The Spider Hole – To the Monsters

The readymade entertainment to grace any Wickerman like pagan ritual or meeting of The Monster Club, The Spider Hole unveil a new carnival of dark deeds and imagination prowling adventures under the guise of To the Monsters. The band casts the listener into the heart of gothic tales and creature stalked escapades across the album’s eleven frightmares, each as compelling and arousing as another and all leaving these ears lustfully desperate for plenty more such devilish trespasses.

Hailing out of Phoenix, Arizona, The Spider Hole create a unique and fascinating sound which beguiled as it surprised with its inherent unpredictability within a voracious rock ‘n’ roll heart across To The Monsters. Inspirations to the band are said to include the likes of Tom Waits, Oingo Boingo, Siouxsie and the Banshees, Primus, The Pixies, Frank Zappa, and The Doors; some of which can be openly sensed within the lure of songs. To that we would suggest there are essences that remind of bands such as Helldorado, The Men That Will Not Be Blamed For Nothing, and even more so at times Th’ Legendary Shack Shakers but all spices in a proposition fiercely individual to The Spider Hole.

A mere breath was all it took for our ears and imagination to be coaxed into life as opener Werewolf Biker Bastard cast swarthy sighs of guitar, Kilen continuing to entice with strands of melodic intimation as the growl of vocalist Ethan Scott began its dark narrative. Keys add to the prelude of the adventure before things erupt into a tenacious stroll with its own eager swagger. Sweltering psych springs colour the climate of intimation as bold rhythms continue to prowl amidst the infectious landscape of suggestion and animation.

The outstanding start to the album is in many ways just an appetiser to things to come, each song setting out its own individual web of craft, magnetism, and dark endeavour as epitomised by next up Still Draw Breath, a slab of primal yet deviously designed rock ‘n’ roll with a blues lining to its rise through dank cold earth. The bass of XerXes Quinn is again a predatory lure easy to succumb to as equally the biting incitement of drummer Bobby Blades; the body secured in their trap as guitar and vocals take care of the imagination with their individual tales. With a Misfits-esque draw to its holler, the track just steals self-control like a puppeteer, bones jerking to his incitement as vocal chords eagerly joined with Scott in the track’s voracious carousing.

Hungover at the Eel God Festival is a far calmer yet almost predacious proposition and it too left body and throat subservient to the thick web of temptation it casts with unscrupulous craft. There is menace in its heart and air to equal the seduction in its sound and stomp, band and album continuing to lead us on a salacious dance before Rock, Your Body sprung its own skilful scheming across a pop fuelled, virulently contagious rock ‘n’ roll saunter. An element of enterprise and contagiousness reminding a touch of Black Space Raiders on their last couple of albums only adds to the increasingly raucous and thrilling emprise of sound and manipulation.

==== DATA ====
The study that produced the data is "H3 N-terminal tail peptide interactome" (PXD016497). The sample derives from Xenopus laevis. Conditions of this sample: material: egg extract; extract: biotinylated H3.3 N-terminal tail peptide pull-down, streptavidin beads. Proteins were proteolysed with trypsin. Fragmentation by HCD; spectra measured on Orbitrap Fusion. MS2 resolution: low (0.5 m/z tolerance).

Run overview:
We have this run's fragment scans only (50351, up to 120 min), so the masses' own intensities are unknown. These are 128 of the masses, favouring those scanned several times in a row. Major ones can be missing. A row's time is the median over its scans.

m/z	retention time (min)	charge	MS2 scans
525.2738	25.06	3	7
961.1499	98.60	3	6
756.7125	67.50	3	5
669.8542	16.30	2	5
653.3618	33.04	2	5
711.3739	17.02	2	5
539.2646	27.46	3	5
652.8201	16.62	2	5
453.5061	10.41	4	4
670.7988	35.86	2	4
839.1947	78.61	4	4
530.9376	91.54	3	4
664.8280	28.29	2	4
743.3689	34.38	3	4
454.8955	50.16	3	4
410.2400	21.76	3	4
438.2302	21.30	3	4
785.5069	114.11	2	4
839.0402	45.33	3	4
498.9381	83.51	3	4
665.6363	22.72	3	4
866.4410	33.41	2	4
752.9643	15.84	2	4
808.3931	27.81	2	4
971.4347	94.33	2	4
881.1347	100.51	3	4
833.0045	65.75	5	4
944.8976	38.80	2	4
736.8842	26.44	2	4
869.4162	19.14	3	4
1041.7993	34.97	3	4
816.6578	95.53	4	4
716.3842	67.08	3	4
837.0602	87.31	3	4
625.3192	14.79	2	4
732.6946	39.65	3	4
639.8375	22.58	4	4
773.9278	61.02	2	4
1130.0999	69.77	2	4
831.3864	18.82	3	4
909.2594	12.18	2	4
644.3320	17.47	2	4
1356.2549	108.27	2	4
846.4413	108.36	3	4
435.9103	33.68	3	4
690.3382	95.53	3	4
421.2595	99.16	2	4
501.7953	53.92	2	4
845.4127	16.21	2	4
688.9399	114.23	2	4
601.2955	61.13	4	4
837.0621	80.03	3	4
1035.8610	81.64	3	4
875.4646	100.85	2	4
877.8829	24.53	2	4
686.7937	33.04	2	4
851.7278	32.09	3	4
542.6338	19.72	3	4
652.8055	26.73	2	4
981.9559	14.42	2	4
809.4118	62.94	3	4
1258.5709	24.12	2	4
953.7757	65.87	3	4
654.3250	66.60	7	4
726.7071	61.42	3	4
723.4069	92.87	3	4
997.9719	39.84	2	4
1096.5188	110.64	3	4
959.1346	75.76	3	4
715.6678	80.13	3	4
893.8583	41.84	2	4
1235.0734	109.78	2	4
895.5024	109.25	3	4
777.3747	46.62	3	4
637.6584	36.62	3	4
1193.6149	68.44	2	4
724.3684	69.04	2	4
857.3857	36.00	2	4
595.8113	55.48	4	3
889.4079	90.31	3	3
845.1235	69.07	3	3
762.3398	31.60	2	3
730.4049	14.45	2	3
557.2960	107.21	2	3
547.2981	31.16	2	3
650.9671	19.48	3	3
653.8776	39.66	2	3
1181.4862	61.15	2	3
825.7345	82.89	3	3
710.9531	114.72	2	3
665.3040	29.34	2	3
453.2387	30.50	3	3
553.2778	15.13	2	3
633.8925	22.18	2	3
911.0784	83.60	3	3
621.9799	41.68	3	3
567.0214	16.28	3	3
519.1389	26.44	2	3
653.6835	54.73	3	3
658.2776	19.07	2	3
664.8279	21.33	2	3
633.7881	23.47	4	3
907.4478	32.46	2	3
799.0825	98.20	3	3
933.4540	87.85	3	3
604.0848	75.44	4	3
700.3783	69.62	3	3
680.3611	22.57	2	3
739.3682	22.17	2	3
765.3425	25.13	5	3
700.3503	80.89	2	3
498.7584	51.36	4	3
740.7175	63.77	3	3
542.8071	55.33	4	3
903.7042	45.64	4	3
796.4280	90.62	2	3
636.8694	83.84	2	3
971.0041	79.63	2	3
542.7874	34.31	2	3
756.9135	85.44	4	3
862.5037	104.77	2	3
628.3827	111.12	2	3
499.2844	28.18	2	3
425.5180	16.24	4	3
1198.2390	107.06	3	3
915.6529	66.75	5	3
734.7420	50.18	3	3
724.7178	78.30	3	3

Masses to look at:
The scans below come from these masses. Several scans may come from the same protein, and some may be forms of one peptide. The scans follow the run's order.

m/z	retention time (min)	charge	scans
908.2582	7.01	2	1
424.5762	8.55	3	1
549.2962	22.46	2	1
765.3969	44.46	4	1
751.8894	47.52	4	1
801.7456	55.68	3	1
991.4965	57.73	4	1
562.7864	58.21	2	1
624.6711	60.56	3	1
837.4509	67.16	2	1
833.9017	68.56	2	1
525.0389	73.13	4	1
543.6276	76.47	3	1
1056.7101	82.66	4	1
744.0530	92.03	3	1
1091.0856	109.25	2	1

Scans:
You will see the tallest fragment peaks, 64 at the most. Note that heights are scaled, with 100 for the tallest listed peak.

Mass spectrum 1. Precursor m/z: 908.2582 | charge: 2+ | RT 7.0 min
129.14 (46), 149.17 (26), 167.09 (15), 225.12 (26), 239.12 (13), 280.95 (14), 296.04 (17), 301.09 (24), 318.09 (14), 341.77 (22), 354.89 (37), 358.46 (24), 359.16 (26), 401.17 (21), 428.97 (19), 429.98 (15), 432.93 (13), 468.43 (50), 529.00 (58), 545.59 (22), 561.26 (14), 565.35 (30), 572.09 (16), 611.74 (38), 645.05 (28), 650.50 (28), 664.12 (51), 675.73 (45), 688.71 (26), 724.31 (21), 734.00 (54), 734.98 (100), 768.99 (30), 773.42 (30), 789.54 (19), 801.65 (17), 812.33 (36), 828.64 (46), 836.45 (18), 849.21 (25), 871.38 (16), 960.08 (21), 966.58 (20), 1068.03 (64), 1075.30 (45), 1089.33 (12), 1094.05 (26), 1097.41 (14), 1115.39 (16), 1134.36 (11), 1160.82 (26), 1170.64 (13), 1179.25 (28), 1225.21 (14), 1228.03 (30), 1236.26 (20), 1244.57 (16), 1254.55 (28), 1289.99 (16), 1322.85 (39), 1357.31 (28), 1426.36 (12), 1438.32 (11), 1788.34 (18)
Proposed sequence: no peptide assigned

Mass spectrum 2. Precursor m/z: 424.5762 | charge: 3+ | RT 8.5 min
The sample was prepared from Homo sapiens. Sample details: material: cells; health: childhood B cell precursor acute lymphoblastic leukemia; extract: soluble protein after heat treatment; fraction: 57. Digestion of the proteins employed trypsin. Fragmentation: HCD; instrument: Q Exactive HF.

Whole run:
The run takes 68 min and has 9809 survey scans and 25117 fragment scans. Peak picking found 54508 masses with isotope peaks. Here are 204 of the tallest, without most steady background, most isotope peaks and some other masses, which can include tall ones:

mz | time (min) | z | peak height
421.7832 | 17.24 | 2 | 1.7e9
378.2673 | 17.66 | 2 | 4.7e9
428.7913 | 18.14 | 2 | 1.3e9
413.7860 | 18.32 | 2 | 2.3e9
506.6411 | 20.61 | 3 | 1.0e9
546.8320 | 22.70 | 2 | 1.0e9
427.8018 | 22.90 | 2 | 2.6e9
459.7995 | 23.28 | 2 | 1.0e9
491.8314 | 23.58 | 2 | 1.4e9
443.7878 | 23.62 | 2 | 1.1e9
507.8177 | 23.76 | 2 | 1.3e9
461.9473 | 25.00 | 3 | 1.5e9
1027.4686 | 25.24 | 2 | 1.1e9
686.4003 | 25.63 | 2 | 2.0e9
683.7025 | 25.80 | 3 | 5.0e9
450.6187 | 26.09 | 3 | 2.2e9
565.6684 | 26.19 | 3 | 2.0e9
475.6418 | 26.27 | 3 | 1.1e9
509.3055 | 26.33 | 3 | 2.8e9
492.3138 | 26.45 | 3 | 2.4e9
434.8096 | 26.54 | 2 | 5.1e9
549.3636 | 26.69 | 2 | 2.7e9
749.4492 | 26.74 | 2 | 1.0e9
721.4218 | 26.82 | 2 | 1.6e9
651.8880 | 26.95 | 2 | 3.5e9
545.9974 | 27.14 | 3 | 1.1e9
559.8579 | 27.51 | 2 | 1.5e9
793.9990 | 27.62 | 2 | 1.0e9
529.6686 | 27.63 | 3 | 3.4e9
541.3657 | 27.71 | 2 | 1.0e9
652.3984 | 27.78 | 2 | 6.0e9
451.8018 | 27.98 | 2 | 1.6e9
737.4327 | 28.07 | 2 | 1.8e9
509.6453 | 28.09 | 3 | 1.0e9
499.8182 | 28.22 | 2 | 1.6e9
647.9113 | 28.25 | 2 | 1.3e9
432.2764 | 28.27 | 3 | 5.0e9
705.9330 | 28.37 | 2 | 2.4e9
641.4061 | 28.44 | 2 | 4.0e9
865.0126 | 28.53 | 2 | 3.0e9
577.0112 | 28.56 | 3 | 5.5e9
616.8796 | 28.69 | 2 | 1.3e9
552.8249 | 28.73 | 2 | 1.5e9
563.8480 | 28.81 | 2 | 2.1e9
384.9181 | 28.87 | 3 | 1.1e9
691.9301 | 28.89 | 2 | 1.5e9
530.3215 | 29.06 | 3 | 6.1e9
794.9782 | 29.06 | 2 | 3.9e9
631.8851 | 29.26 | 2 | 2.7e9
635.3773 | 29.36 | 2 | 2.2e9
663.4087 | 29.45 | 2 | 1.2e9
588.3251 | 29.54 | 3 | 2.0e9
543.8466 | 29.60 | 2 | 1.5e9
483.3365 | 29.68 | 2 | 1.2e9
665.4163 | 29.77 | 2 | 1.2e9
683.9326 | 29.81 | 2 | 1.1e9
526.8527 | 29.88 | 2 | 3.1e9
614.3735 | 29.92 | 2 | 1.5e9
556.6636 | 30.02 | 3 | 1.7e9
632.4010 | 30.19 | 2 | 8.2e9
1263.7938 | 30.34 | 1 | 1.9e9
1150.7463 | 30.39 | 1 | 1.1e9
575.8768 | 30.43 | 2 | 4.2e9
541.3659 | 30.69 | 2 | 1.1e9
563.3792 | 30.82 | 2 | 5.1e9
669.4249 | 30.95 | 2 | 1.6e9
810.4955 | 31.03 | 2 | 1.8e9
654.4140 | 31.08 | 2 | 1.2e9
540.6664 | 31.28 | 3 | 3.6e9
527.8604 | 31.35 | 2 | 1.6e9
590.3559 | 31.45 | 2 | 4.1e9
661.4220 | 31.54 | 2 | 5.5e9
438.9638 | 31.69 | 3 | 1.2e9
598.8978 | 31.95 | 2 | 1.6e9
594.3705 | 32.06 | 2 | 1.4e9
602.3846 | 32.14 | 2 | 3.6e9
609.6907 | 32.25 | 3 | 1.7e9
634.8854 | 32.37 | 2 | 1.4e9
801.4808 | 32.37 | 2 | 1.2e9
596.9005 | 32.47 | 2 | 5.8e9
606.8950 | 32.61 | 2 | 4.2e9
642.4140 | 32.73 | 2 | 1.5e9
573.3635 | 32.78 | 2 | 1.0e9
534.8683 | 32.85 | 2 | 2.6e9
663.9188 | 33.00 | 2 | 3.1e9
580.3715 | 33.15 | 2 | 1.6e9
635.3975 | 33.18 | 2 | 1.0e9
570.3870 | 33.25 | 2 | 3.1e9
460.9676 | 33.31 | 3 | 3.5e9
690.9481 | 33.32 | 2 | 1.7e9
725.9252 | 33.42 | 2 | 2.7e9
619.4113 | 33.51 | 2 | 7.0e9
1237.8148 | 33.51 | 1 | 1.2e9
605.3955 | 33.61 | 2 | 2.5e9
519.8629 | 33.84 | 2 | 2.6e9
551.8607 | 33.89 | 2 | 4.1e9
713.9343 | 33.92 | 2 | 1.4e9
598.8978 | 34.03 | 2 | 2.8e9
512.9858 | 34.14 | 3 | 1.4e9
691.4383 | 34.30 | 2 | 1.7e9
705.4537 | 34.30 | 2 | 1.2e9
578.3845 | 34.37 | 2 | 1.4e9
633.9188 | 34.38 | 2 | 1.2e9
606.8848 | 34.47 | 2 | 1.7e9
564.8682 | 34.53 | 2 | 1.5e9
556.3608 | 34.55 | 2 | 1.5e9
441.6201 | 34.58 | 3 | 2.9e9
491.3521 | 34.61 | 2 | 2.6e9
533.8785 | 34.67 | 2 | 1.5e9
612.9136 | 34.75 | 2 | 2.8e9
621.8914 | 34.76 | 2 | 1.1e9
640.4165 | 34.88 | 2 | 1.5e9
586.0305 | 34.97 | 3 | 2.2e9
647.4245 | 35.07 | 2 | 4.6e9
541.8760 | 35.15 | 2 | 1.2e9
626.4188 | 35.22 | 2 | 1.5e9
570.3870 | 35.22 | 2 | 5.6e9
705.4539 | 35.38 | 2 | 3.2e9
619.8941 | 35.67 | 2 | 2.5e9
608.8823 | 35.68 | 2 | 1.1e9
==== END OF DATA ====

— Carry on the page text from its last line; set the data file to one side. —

The glorious fevered ballad of Chomp-Chomp is next to ignite the senses and passions, its calling swiftly becoming a boisterous blend of fifties inspired rock ‘n’ roll and Rocky Horror theatre and simply inescapably addictive while The Goat Witch of Cornman Road commands the same rich attention with matching prowess through its crepuscular serenade woven upon a skeleton of big rhythms coated in vocal passion and bound in the sonic and melodic intimation escaping guitar and keys. Both songs simply bewitched though they are still slightly eclipsed by the mighty cavort of The Leviathan Stomp. Bestial yet agile in its dynamics and twists, the track as to be honest all, simply had us gripped in its temptation soaked hands.

The cinematic fears of Devil By a Nail initiate a lively shuffle of funk and psych rock eagerness next, the song casting its own Machiavellian enterprise to enslave ears and involvement before The People Who Come Out of the Ceiling creeps into the psyche where it seduces with a tantalising and mesmeric croon with volatility in dark heart. At certain moments Scott’s ever riveting presence and tones are joined by the delicious lure of female vocals though we cannot give a name to their siren whilst in sound the song simply stalks and prowls with rapacious desire; it all together uniting for our favourite moment within the album.

Night of the Nighty-Night Slasher completes the plethora of ghastly tales, its blood strewn romp a tempestuous roar of Ripper like goodness bringing To The Monsters to a mighty and ravenously rousing close.

There are times when we are truly bowled over and lustfully devour the exploitation of our inherent weakness for rabidly inventive but organically hearted rock ‘n’ roll however it is designed and To The Monsters stamps down one of those; an instinctive love of creepy tales and horror fuelled rascality only added extra icing on the pleasure The Spider Hole has undoubtedly unleashed.

To the Monsters is out now across most stores.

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Pete RingMaster 11/07/2019

Copyright RingMaster: MyFreeCopyright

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